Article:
Juergen Köppel, EUMABOIS President on India and its future
Q1. India is being touted as a major production hub for the furniture manufacturing Industry, what
according to you are some of the challenges and opportunities here.
A.1 As per Global Industry reports, India is amongst the top 5 manufacturers in the world with a very
promising future in terms of production levels. It is behind China, USA and Germany and on par with Italy.
I have been coming to India since 1994 and have personally eye witnessed the development this sector
has gone through. While on one hand we have fully automated set-ups and latest technology, we also
have units running single machines with more traditional processes. This is an interesting diverse trend.
As a country, India has all the potential to evolve into a global production hub, and this is not withstanding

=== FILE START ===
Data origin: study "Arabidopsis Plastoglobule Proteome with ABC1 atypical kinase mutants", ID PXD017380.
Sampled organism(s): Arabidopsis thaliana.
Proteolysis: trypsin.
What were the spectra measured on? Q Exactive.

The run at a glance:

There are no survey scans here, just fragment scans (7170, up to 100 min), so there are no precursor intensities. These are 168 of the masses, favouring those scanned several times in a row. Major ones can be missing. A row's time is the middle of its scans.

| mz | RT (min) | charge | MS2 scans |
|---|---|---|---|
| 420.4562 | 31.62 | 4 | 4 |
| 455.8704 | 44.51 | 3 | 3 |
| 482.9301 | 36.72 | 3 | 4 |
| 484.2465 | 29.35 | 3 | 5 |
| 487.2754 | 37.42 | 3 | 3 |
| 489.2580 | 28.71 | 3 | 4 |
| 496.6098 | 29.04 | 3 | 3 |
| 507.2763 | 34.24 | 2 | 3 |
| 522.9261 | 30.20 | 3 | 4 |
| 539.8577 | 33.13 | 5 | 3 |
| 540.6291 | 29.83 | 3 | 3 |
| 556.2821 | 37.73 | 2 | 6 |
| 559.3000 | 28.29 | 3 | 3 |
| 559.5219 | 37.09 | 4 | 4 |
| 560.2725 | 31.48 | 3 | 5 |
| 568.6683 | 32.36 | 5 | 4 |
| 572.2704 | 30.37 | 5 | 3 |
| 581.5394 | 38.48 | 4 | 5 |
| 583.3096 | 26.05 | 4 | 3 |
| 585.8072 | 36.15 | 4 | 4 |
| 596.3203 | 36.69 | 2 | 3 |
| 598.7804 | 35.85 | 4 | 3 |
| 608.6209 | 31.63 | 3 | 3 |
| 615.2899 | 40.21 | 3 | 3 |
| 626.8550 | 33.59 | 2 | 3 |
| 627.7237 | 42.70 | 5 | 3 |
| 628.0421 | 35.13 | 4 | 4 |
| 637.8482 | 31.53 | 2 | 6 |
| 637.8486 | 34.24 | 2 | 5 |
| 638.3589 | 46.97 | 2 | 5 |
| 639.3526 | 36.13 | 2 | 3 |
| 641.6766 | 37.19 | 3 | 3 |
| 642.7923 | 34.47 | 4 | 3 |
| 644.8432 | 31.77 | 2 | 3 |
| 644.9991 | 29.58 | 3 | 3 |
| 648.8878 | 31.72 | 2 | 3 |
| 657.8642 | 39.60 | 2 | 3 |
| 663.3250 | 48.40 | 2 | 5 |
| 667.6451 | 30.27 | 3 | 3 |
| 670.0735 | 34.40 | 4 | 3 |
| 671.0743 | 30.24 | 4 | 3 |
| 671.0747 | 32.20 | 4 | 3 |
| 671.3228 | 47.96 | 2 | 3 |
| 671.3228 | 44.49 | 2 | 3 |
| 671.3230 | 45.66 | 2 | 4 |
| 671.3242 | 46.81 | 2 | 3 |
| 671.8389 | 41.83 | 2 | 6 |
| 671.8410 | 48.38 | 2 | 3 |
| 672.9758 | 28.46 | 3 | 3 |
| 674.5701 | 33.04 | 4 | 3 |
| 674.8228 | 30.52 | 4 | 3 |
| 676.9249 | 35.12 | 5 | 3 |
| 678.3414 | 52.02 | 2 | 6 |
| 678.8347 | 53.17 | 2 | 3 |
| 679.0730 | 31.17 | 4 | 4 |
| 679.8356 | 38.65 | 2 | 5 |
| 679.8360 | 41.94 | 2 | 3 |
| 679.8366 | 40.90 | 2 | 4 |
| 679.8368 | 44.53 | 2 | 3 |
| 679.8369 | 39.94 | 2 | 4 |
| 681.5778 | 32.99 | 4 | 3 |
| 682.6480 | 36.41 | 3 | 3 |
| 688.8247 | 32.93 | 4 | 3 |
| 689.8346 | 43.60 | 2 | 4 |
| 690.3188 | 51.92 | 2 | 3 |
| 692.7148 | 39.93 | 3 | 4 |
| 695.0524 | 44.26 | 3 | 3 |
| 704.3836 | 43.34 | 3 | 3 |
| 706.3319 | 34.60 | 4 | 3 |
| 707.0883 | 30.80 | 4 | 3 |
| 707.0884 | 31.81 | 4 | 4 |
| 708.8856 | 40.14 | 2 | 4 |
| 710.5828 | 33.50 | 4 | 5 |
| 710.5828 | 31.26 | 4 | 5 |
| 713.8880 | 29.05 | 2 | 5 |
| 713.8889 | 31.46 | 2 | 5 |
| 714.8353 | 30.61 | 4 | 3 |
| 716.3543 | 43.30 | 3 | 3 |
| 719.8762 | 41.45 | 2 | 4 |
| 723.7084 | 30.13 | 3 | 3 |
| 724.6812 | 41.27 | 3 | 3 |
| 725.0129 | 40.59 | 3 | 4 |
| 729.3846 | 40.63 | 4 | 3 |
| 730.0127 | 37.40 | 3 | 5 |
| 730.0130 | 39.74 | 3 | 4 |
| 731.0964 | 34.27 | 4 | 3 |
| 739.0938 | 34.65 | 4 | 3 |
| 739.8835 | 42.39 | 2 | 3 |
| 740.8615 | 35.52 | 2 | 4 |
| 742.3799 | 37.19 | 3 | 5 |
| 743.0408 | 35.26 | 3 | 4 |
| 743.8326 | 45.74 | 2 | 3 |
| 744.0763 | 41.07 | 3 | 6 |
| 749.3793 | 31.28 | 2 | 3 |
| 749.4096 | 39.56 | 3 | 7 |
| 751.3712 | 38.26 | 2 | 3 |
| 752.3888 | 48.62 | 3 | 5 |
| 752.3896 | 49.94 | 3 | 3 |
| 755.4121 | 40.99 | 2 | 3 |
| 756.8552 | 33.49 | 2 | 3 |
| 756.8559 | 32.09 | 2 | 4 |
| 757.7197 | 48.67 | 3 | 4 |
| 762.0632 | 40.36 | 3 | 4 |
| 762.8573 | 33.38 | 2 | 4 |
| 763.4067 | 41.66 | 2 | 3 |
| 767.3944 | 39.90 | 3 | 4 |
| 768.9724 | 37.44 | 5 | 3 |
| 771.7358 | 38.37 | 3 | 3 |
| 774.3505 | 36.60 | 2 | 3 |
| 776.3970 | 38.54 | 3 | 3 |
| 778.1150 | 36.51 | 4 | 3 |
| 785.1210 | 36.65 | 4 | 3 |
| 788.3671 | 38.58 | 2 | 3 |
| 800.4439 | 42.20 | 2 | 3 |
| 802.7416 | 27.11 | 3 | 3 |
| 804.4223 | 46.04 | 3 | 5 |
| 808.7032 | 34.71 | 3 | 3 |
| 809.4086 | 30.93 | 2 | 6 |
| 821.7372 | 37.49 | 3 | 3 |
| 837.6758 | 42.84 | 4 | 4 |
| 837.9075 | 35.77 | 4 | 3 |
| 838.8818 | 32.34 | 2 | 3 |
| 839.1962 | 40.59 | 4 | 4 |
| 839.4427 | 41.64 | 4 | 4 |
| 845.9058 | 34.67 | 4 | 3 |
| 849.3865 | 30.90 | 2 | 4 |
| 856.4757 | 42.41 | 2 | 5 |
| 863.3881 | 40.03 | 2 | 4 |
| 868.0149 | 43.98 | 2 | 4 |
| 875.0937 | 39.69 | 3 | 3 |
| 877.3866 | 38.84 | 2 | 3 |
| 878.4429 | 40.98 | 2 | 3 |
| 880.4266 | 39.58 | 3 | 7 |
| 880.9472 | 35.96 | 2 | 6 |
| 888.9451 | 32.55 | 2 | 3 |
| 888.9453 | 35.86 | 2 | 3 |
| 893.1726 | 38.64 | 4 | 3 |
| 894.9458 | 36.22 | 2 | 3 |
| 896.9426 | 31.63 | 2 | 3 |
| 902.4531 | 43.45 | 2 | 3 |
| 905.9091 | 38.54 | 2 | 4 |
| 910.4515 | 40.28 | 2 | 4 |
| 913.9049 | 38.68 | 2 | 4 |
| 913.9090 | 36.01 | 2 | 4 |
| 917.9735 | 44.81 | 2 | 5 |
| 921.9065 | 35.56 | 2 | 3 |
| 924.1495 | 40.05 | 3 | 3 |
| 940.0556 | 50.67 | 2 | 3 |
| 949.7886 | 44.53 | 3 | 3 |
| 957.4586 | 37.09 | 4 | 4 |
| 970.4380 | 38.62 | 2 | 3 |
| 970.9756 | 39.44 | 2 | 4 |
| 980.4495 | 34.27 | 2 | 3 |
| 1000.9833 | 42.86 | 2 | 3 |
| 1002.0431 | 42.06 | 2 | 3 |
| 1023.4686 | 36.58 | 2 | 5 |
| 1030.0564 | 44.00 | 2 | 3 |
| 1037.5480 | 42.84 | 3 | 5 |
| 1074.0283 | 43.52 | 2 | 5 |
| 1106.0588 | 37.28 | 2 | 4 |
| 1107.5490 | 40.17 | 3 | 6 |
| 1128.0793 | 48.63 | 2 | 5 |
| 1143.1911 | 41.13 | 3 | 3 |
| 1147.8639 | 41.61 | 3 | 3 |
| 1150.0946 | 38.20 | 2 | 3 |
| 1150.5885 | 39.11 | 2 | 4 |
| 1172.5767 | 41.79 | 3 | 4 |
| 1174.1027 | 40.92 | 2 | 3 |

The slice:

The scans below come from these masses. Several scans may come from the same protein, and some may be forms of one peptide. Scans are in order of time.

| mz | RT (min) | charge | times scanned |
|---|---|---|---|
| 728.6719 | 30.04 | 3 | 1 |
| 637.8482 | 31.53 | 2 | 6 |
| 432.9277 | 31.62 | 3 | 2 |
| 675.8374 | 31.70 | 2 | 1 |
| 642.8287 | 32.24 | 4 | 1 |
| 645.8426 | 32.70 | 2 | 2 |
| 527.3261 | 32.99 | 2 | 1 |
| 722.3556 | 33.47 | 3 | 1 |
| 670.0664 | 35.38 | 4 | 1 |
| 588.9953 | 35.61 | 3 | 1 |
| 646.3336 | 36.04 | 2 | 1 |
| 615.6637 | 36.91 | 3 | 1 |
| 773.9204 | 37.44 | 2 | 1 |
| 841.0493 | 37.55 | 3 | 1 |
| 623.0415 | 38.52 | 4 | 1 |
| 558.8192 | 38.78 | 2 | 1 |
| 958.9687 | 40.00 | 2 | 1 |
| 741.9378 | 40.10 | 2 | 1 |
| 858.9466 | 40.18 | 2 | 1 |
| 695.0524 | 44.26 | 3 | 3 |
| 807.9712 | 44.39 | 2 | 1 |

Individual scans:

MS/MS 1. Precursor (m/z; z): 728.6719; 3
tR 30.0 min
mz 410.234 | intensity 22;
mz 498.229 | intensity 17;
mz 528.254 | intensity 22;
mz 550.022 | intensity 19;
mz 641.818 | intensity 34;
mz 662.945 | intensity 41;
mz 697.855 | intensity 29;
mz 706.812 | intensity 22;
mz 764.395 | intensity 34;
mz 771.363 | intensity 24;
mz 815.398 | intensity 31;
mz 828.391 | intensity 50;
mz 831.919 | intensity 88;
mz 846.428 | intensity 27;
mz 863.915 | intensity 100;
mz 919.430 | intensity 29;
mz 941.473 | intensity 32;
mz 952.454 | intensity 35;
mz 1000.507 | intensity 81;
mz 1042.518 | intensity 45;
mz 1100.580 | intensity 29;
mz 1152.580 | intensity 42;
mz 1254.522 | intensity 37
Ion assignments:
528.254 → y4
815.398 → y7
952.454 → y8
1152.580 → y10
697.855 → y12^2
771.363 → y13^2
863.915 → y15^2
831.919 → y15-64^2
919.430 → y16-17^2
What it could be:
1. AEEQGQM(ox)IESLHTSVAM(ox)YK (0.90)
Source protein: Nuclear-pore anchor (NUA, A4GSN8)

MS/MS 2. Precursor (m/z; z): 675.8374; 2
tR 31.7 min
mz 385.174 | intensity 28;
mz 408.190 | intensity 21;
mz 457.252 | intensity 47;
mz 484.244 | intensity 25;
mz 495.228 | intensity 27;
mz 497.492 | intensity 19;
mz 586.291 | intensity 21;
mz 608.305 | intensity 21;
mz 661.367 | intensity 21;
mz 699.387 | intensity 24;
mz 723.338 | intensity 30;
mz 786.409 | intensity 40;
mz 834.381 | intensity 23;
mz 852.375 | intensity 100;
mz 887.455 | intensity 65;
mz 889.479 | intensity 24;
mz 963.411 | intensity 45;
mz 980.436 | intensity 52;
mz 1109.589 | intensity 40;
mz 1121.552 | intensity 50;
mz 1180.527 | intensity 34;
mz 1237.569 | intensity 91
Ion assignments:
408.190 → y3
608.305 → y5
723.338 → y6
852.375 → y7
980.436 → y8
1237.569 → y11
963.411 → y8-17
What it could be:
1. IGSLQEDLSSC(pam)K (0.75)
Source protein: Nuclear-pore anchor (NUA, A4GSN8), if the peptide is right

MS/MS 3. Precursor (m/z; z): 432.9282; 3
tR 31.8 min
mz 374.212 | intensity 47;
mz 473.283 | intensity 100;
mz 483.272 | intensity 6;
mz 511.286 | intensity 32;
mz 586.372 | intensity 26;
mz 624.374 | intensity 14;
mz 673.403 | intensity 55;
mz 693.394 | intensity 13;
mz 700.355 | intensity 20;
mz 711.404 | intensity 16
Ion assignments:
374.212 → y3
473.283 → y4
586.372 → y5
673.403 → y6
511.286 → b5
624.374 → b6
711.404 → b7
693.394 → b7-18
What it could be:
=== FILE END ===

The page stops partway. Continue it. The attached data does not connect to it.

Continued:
the possible internal demand the country can witness.
With a population of 1.4 billion and a burgeoning Middle class which, at its moderate estimate of 80
million, is as big as the whole of Germany and with a more generous estimate, at 300 million is as big as
the United States of America. These figures show the great potential of the India market and have
therefore also encouraged many European manufactures to set up local bases here with own production
facilities and strong local sales and service organization.
Leitz for example is investing significantly into machines and people, because there is a great potential
this country has to offer.
Skilling also is a great area of opportunity and with the right Government initiatives, is being pushed well
to enhance the great talent existing in India.
But just like any other Industry, it has its own set of challenges especially when it comes to infrastructure
and logistics. These issues need to be addressed through adequate development and planning on the
Q2. As the Woodworking sector grows and develops in India, what factors are attracting more
International manufacturers and suppliers to the country?
The furniture and flooring Industry is witnessing a great demand from the growing middle class, which in